, , , , , , ,

Community Inspired Coconut Bouillabaisse

Here at Taino farms we have a great working relationship with the community and our local staff members. It is because of them that we are able to come to Los Brazos to work, learn, live, and integrate and because they mean so much to the success of the operation I wanted to show my appreciation in my own way.


Being a cook and food enthusiast I thought it appropriate to cook them an over the top meal.  Of course we are in their culture so the dish I decided to make for them had dominican flare.


Upon the farm we have an intricate aquaponics system running to produce certain foods in an organic and sustainable manner and one of the main proponents of that system in Tilapia. Tilapia byproducts become the food for the plants and the plants filter the water for the tilapia. It is an sustainable system that put Taino Farm ahead of others.


In celebration of both our staff and the products of this system I created baked tilapia filets, fish head soup with coconut bouillabaisse.



(for the full recipe please email me at tainofarm@gmail.com)


All parts of the tilapia were used and nothing was wasted in the creation of this dish. With any unused parts of the fish I made a simple fish broth in which we used to create future soups.


Inspiration for this meal comes from the local people of Los Brazos and the amazing system they help maintain that allows up a fruitful bounty. It is them we thank, them we celebrate and they who inspire things like this.  

, , , , ,

Raw Vegan Summery Cucumber Soup

Guess who got even more cucumbers from the harvest today?! This guy!! Luckily we are drawing to the end of the life span of the crop we have and will be turning the bed over to nitrogen fixers like white beans, but this mean we get to do another cucumber dish.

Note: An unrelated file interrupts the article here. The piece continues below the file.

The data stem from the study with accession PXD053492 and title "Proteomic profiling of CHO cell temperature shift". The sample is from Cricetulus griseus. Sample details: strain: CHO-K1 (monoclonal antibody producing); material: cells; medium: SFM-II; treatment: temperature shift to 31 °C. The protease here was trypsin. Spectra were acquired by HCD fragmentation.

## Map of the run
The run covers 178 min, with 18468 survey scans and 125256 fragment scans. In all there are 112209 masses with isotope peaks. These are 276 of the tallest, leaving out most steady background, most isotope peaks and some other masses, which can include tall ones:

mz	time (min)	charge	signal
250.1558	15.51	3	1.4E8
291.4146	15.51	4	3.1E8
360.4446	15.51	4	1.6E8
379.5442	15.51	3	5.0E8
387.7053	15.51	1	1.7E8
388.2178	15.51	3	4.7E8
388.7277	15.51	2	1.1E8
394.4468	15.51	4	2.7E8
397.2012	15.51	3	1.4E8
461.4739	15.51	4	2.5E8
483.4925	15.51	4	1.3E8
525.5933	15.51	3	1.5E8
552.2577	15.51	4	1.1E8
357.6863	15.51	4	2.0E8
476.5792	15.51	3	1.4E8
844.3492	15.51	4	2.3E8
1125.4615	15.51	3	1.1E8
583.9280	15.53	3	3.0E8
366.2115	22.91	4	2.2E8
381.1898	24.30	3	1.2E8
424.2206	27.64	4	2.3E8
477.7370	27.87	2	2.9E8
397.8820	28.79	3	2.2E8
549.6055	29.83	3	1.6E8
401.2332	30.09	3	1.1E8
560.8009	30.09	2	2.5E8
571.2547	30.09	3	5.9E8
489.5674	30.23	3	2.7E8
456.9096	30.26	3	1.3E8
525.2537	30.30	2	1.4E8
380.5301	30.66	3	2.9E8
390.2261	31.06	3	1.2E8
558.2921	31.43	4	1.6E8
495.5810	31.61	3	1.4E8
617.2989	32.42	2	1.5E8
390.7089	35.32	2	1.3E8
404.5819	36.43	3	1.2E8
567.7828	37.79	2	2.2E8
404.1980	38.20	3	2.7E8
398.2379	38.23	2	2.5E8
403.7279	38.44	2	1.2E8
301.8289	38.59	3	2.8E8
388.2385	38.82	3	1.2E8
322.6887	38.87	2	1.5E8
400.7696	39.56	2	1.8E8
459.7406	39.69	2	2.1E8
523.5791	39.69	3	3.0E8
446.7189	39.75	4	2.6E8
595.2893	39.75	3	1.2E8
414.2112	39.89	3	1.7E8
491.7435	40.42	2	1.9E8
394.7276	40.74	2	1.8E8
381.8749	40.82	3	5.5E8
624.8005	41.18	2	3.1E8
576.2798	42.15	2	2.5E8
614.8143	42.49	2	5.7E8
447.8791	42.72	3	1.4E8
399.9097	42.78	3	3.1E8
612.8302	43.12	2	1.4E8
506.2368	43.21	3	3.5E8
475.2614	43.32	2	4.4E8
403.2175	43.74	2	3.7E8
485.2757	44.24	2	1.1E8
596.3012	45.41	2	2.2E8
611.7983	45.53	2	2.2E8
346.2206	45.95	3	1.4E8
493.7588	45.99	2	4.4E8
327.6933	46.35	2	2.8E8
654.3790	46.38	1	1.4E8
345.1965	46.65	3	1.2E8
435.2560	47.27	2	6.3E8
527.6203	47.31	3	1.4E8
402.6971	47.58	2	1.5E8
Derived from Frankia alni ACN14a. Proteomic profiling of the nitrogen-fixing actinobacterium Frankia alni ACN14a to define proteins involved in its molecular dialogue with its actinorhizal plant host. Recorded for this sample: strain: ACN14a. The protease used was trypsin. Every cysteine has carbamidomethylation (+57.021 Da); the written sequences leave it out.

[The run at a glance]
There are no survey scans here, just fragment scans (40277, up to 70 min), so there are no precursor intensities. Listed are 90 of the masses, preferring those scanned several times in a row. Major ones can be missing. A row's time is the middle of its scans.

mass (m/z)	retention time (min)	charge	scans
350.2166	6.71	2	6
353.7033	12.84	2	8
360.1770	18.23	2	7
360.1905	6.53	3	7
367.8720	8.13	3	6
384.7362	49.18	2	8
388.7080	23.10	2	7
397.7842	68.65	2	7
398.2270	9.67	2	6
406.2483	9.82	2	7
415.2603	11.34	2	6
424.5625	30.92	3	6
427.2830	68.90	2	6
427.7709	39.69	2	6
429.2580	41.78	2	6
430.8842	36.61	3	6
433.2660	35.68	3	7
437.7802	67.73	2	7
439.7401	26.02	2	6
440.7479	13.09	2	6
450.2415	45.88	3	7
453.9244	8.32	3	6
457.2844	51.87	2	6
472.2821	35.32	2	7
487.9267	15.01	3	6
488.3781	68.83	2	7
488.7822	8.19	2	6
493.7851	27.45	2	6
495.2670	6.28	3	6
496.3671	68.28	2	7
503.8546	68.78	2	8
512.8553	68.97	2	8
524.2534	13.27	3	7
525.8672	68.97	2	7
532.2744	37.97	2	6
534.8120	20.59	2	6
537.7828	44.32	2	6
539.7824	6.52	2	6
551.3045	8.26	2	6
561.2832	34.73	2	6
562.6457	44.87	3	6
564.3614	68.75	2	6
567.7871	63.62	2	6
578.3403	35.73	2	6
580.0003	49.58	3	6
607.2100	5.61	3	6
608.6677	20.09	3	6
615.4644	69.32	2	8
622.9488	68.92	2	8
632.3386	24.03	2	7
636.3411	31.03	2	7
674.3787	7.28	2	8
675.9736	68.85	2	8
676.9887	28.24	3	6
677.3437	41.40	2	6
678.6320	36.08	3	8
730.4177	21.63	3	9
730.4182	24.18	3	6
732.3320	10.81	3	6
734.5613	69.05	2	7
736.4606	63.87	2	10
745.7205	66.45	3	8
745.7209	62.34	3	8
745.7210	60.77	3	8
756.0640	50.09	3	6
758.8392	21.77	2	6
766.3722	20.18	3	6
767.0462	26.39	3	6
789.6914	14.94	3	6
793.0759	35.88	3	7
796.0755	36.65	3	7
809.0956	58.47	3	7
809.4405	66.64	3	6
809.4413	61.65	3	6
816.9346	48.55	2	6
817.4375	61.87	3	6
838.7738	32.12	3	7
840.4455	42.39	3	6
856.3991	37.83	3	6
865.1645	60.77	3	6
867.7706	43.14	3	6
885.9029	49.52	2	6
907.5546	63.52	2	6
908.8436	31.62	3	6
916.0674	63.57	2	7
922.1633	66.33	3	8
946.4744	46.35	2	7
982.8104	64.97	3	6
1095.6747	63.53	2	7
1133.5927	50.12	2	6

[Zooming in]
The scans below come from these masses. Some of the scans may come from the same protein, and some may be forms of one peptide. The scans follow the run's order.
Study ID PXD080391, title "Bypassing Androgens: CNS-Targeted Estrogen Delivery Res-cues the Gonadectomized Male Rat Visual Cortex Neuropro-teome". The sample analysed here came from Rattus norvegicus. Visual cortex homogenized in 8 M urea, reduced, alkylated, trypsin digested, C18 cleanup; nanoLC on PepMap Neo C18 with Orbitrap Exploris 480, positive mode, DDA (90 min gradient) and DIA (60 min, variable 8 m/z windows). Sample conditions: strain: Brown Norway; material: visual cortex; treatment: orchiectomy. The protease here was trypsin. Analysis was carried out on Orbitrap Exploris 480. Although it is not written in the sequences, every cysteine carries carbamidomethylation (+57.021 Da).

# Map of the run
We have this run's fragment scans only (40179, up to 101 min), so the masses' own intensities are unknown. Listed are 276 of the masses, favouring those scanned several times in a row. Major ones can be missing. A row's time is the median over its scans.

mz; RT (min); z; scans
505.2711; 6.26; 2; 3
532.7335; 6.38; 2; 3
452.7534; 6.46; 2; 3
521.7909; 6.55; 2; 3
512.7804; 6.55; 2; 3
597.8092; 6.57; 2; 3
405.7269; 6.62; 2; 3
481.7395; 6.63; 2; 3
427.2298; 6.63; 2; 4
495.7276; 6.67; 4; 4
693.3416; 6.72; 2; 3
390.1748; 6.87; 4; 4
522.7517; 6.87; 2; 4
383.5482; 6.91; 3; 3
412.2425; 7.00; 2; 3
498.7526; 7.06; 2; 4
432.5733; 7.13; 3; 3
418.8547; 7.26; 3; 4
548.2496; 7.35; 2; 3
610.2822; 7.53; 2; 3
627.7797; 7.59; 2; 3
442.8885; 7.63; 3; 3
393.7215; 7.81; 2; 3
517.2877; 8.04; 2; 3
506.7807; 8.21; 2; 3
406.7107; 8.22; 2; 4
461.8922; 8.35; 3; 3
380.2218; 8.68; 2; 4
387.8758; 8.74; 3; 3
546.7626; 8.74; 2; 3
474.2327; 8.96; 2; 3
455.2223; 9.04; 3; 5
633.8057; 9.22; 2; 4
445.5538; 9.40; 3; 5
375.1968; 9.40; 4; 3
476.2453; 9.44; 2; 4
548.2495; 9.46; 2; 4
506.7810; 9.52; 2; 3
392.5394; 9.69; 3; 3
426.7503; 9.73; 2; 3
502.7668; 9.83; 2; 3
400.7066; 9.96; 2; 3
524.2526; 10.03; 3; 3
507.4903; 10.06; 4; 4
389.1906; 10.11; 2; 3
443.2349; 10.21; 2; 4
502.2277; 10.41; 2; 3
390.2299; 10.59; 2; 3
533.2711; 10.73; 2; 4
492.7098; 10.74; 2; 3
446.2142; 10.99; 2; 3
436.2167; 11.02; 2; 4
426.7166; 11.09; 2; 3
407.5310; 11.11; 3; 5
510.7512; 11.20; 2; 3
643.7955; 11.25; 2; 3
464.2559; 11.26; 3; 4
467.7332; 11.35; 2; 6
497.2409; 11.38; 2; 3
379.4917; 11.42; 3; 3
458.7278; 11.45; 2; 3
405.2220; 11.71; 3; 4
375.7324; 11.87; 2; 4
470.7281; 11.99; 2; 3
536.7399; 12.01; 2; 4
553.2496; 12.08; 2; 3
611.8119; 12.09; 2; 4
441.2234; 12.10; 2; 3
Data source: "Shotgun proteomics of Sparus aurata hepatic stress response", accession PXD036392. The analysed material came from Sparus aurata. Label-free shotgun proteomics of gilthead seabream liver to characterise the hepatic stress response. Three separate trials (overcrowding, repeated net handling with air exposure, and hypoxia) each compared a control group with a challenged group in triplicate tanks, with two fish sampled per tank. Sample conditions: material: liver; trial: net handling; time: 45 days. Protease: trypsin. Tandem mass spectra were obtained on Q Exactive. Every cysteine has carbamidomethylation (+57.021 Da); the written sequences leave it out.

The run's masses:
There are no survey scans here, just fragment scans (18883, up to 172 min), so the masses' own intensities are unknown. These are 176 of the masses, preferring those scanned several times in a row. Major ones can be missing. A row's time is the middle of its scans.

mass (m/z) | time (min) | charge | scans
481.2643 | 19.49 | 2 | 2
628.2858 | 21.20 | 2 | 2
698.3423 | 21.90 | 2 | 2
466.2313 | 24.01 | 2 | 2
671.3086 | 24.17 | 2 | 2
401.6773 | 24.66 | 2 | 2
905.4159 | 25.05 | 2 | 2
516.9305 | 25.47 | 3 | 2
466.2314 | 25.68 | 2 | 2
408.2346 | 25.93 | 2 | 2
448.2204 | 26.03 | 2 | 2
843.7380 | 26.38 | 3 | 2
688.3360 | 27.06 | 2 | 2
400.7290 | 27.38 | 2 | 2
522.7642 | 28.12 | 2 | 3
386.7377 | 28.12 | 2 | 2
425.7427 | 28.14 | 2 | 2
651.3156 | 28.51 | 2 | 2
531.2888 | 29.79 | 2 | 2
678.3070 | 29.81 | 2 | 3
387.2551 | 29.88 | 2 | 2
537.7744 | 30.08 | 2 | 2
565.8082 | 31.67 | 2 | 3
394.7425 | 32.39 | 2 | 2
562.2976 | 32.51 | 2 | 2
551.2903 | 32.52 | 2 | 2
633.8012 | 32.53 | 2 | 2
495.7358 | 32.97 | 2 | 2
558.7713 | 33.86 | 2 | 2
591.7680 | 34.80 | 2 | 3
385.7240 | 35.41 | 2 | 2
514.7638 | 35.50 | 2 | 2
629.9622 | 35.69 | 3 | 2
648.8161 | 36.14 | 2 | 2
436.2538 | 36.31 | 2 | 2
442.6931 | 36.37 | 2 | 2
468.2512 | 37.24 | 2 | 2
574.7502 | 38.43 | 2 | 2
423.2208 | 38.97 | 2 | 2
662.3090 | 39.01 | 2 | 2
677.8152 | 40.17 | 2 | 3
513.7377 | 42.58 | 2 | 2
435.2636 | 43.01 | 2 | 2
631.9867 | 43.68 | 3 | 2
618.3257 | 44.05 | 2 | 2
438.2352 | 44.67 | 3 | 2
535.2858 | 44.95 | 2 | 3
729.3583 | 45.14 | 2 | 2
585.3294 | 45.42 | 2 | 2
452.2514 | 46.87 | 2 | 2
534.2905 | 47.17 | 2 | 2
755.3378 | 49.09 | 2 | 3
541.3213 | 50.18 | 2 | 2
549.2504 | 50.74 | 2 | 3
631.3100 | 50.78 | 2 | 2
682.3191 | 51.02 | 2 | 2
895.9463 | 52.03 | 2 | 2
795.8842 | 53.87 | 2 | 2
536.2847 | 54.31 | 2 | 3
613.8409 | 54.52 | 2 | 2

Now don’t pout, today’s dish is a twist on the light and summery Cucumber Soup!! Now while it may not be hot and sunny where you are right now, just place this blog in your back pocket and break it out for a summer picnic and surprise your friends with this cool and refreshing dish.

This dish is raw and vegan diet friendly, but will make others just as please.

Harvested every bit of this soup base from our garden at Taino Farm. We have Cucumbers, chives, garlic chives, sweet peppers, mint and sweet basil.

De-seed cucumbers and rough chop them along with the rest of the ingredients. Blend all together and let chill.  As a Taino twist we added a bit of coconut oil in the soup as well as drizzled some on top for that added sweetness.

Here is the final dish!!!

I hope you enjoy. A note should be added that while our version had both basil and mint, that you can very easily omit one or the other for a more singular flavor that accentuates just one herd at a time.

Let me know what you come up with. I would love to hear about twists, and I await your inspired creations.


, , , , ,

Sustainable Food Preservation Methods

Sustainability is a huge driving force for us here at Taino. I had mentioned our aquaponics system in a previous post but that ideal should never escape our minds.  Keeping this focus allows us to positively impact the land and lands surrounding us and finding creative and effective uses for our waste is a core component.

Today we will look at a few food storing methods that I have done here at the farm to keep our food supply sustainably and waste free.